The Rebbe’s entry for Parashat Bo (January 13, 1940) is unusual. Recorded in the scribe’s careful hand, with minimal annotation, it has two bold diagonal lines drawn through the center of the text, indicating that the Rebbe rejected it altogether. A brief and uncharacteristic first-person comment is appended: “more of what we said I do not recall.” Perhaps the Rebbe rejected this entry because his prepared remarks were overshadowed by a terrible announcement that appeared that Sabbath in the Nazi propaganda organs. Chaim Kaplan provides the context, which must have occupied the minds of all Warsaw Jewry, including those who gathered on that Sabbath afternoon to hear the Rebbe’s guidance:
Every Jewish man from the ages of twelve to sixty and every Jewish woman from fourteen to sixty, all of them, without exception, whether merchants or artisans, workmen or clerks, and even young children with their mother’s milk still on their lips, are required to register in the office to be established for this purpose by the Judenrat. After the registration is completed the work camps are to be completed—naturally in various gradations and of various types—and the workers will be deported for two years!
The Rebbe had chosen to speak that week on the memorable Talmudic passage (Sanhedrin 39b) in which God mourns the suffering of the Egyptians who drowned in the Sea of Reeds. The angels, witnessing the downfall of the hated enemies of the Jews, burst into spontaneous song, only to be silenced by the Almighty: “my creatures are drowning in the sea, yet you wish to sing songs of praise?” The sermon followed the Midrashic intent by evoking unexpected Divine sympathy for the Egyptian taskmasters. The parallel comparing the Egyptians to the Germans was implied.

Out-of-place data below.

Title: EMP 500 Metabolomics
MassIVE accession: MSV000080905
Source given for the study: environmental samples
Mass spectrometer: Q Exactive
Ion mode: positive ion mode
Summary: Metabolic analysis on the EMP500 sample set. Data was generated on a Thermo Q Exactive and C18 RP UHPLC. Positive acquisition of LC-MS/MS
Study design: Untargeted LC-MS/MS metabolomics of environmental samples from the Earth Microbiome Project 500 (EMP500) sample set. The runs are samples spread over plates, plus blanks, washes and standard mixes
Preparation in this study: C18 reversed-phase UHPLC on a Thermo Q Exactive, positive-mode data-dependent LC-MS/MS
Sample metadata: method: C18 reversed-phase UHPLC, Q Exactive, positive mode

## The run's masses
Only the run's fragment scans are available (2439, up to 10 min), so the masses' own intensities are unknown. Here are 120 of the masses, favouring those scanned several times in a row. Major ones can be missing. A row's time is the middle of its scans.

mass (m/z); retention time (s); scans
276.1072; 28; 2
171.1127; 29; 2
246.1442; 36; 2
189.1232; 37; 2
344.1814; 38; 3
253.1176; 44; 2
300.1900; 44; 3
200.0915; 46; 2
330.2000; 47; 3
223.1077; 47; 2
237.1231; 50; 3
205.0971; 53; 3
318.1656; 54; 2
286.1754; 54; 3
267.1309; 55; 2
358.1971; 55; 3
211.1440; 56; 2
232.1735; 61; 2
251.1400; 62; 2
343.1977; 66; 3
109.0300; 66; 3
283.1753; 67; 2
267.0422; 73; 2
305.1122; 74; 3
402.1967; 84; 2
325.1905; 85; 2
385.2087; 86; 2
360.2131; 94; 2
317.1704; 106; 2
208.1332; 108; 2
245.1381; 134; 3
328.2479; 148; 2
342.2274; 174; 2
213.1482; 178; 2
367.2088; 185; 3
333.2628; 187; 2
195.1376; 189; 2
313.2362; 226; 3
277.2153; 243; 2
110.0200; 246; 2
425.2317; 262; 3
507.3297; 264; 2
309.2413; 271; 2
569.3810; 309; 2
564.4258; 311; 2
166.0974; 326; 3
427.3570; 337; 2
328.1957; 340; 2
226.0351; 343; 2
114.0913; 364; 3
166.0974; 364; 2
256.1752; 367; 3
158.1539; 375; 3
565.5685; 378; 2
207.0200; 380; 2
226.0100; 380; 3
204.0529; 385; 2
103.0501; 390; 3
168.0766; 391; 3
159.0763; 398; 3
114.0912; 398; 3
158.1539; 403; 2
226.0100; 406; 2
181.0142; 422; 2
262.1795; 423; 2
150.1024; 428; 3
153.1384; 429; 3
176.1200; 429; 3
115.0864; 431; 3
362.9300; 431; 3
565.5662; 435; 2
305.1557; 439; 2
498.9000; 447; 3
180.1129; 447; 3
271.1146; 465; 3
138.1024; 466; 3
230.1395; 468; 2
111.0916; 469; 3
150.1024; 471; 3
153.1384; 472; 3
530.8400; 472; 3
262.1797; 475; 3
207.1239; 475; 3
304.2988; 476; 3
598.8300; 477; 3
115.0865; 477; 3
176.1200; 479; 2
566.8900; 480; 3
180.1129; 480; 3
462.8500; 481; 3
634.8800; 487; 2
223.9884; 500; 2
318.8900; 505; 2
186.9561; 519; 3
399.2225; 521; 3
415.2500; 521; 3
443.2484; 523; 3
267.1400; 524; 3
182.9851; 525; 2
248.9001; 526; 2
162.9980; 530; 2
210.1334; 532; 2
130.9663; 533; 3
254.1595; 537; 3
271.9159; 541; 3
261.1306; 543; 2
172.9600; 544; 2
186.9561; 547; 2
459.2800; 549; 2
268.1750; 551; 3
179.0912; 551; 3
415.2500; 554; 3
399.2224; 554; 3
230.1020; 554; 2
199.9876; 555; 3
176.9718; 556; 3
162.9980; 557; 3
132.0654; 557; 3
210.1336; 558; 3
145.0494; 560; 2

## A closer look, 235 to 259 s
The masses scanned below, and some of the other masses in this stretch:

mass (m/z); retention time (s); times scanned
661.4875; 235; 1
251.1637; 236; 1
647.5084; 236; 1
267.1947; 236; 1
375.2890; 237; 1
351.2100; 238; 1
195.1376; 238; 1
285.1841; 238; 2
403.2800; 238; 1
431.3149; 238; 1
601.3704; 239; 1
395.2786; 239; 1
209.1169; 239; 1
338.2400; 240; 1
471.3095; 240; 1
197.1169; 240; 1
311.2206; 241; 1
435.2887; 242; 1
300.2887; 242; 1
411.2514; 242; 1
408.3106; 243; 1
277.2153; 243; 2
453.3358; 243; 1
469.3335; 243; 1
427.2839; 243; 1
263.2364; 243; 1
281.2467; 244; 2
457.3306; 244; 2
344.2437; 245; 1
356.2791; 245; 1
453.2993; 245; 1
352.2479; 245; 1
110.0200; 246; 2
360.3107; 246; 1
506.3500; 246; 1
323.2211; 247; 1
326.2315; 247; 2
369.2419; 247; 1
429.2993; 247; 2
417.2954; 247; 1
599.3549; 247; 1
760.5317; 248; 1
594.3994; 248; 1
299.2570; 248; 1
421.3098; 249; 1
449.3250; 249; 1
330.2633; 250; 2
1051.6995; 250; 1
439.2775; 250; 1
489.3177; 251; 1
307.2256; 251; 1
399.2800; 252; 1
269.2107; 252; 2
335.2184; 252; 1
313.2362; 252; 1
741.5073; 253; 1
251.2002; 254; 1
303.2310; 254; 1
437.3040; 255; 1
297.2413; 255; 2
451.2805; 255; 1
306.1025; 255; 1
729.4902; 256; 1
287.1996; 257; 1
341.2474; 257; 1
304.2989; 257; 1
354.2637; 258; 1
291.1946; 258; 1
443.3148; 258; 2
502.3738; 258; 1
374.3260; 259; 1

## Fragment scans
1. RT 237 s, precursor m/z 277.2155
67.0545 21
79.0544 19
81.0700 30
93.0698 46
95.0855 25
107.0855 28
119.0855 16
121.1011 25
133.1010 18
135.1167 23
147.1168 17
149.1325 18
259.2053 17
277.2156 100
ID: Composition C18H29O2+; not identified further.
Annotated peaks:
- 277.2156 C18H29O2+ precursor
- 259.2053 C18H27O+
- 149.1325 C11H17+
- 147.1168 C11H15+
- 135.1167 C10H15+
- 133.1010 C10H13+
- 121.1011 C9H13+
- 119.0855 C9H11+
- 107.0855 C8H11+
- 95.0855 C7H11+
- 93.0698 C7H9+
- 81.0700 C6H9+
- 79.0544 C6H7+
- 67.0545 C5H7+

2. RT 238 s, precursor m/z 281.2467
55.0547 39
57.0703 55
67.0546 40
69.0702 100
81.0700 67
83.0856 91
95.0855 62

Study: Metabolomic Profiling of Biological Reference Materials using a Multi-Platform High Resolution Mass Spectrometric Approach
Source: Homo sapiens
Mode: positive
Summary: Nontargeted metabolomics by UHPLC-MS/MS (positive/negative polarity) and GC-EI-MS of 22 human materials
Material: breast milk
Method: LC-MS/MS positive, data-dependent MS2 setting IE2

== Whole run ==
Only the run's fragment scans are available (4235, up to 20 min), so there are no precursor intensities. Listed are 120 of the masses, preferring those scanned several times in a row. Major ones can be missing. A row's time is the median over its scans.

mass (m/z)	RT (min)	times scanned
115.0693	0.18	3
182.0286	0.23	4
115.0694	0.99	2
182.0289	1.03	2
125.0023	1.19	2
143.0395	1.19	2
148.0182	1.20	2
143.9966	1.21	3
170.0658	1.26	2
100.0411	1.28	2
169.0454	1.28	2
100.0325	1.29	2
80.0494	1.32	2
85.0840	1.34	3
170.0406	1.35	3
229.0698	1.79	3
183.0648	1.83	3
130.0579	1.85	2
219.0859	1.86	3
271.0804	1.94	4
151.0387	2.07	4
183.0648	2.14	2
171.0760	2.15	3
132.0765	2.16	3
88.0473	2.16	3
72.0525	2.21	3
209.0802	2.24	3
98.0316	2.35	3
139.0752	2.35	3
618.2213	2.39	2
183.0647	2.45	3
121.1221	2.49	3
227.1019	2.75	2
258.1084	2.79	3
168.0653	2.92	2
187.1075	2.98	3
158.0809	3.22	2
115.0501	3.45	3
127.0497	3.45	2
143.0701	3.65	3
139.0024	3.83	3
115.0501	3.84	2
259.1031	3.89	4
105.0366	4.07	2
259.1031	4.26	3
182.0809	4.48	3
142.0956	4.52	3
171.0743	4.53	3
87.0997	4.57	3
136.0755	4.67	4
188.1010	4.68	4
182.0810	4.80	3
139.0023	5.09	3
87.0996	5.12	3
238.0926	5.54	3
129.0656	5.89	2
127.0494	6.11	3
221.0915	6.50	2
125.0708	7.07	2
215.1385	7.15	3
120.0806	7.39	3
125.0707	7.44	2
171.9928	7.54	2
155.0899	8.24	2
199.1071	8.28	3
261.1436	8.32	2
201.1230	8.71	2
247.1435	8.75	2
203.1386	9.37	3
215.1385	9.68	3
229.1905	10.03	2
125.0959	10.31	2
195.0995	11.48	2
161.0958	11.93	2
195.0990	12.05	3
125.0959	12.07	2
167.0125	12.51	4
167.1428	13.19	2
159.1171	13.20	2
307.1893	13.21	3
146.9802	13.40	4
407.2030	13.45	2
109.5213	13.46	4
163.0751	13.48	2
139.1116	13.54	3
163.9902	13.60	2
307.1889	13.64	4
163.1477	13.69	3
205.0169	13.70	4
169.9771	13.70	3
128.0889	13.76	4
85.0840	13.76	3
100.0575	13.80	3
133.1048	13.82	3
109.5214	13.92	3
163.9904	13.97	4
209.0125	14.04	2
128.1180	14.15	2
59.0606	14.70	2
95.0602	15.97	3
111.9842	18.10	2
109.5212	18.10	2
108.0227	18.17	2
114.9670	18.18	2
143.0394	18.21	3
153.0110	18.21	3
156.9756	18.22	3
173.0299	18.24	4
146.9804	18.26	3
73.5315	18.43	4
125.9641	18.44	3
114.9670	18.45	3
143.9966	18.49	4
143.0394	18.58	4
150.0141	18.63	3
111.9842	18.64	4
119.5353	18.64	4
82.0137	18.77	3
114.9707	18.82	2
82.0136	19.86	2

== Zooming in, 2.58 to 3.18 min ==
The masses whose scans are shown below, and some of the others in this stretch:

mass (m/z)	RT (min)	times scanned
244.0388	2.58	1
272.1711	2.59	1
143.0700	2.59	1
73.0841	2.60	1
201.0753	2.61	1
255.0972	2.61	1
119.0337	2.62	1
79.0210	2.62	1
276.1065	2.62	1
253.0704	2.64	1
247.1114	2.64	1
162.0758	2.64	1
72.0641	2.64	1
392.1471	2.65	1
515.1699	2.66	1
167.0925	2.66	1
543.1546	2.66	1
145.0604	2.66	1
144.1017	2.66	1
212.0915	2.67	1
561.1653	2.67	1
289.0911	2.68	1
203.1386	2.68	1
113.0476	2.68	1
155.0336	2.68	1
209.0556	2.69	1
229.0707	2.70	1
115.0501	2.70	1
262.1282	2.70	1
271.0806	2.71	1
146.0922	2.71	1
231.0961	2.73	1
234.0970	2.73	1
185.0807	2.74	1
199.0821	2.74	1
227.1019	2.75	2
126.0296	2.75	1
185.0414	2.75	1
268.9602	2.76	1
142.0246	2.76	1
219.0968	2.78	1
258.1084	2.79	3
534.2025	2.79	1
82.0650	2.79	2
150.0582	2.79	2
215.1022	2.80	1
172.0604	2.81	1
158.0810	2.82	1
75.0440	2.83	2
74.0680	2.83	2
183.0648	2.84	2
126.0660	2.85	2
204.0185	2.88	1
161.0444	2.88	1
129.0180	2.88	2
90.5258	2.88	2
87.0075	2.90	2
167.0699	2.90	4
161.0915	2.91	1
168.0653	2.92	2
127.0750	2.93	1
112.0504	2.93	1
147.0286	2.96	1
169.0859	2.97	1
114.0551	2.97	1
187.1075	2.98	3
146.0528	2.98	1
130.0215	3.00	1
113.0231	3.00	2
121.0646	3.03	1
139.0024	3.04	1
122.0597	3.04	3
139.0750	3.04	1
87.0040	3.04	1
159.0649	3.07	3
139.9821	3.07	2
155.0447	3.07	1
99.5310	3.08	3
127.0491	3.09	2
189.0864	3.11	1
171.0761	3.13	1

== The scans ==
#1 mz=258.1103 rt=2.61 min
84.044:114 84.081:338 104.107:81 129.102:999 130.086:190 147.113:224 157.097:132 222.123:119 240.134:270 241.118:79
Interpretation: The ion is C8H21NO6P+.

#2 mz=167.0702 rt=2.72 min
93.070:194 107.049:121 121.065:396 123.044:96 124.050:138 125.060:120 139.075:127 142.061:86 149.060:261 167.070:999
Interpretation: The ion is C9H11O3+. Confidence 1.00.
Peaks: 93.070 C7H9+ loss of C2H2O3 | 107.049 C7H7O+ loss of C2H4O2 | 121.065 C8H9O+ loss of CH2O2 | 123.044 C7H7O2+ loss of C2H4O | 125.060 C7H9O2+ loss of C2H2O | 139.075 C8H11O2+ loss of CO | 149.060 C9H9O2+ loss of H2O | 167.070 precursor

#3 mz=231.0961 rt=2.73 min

It is clear that he was of two minds regarding the content of this sermon. On one hand, he marked it for deletion; on the other, he preserved it both by giving it to the copyist and later including it among the papers deposited in the Oneg Shabbat archive. One marginal notation on the sermon sheds light on his thinking: he added a brief qualification to the main thrust of his argument, with its exculpatory message for the Egyptians/Germans, by inserting a passage that began, “the Blessed One did not desire Egyptian awareness of God as much as Jewish awareness.” The Rebbe’s message of sympathy for the Egyptians/Germans, however mild and modulated, simply could not be maintained under the current historical circumstances.
Photo from Dr. Daniel Reiser’s 2-volume critical edition, רבי קלונימוס קלמיש שפירא, דרשות משנות הזעם. See also the moving discussion of this section by Rabbi Shlomo Katz.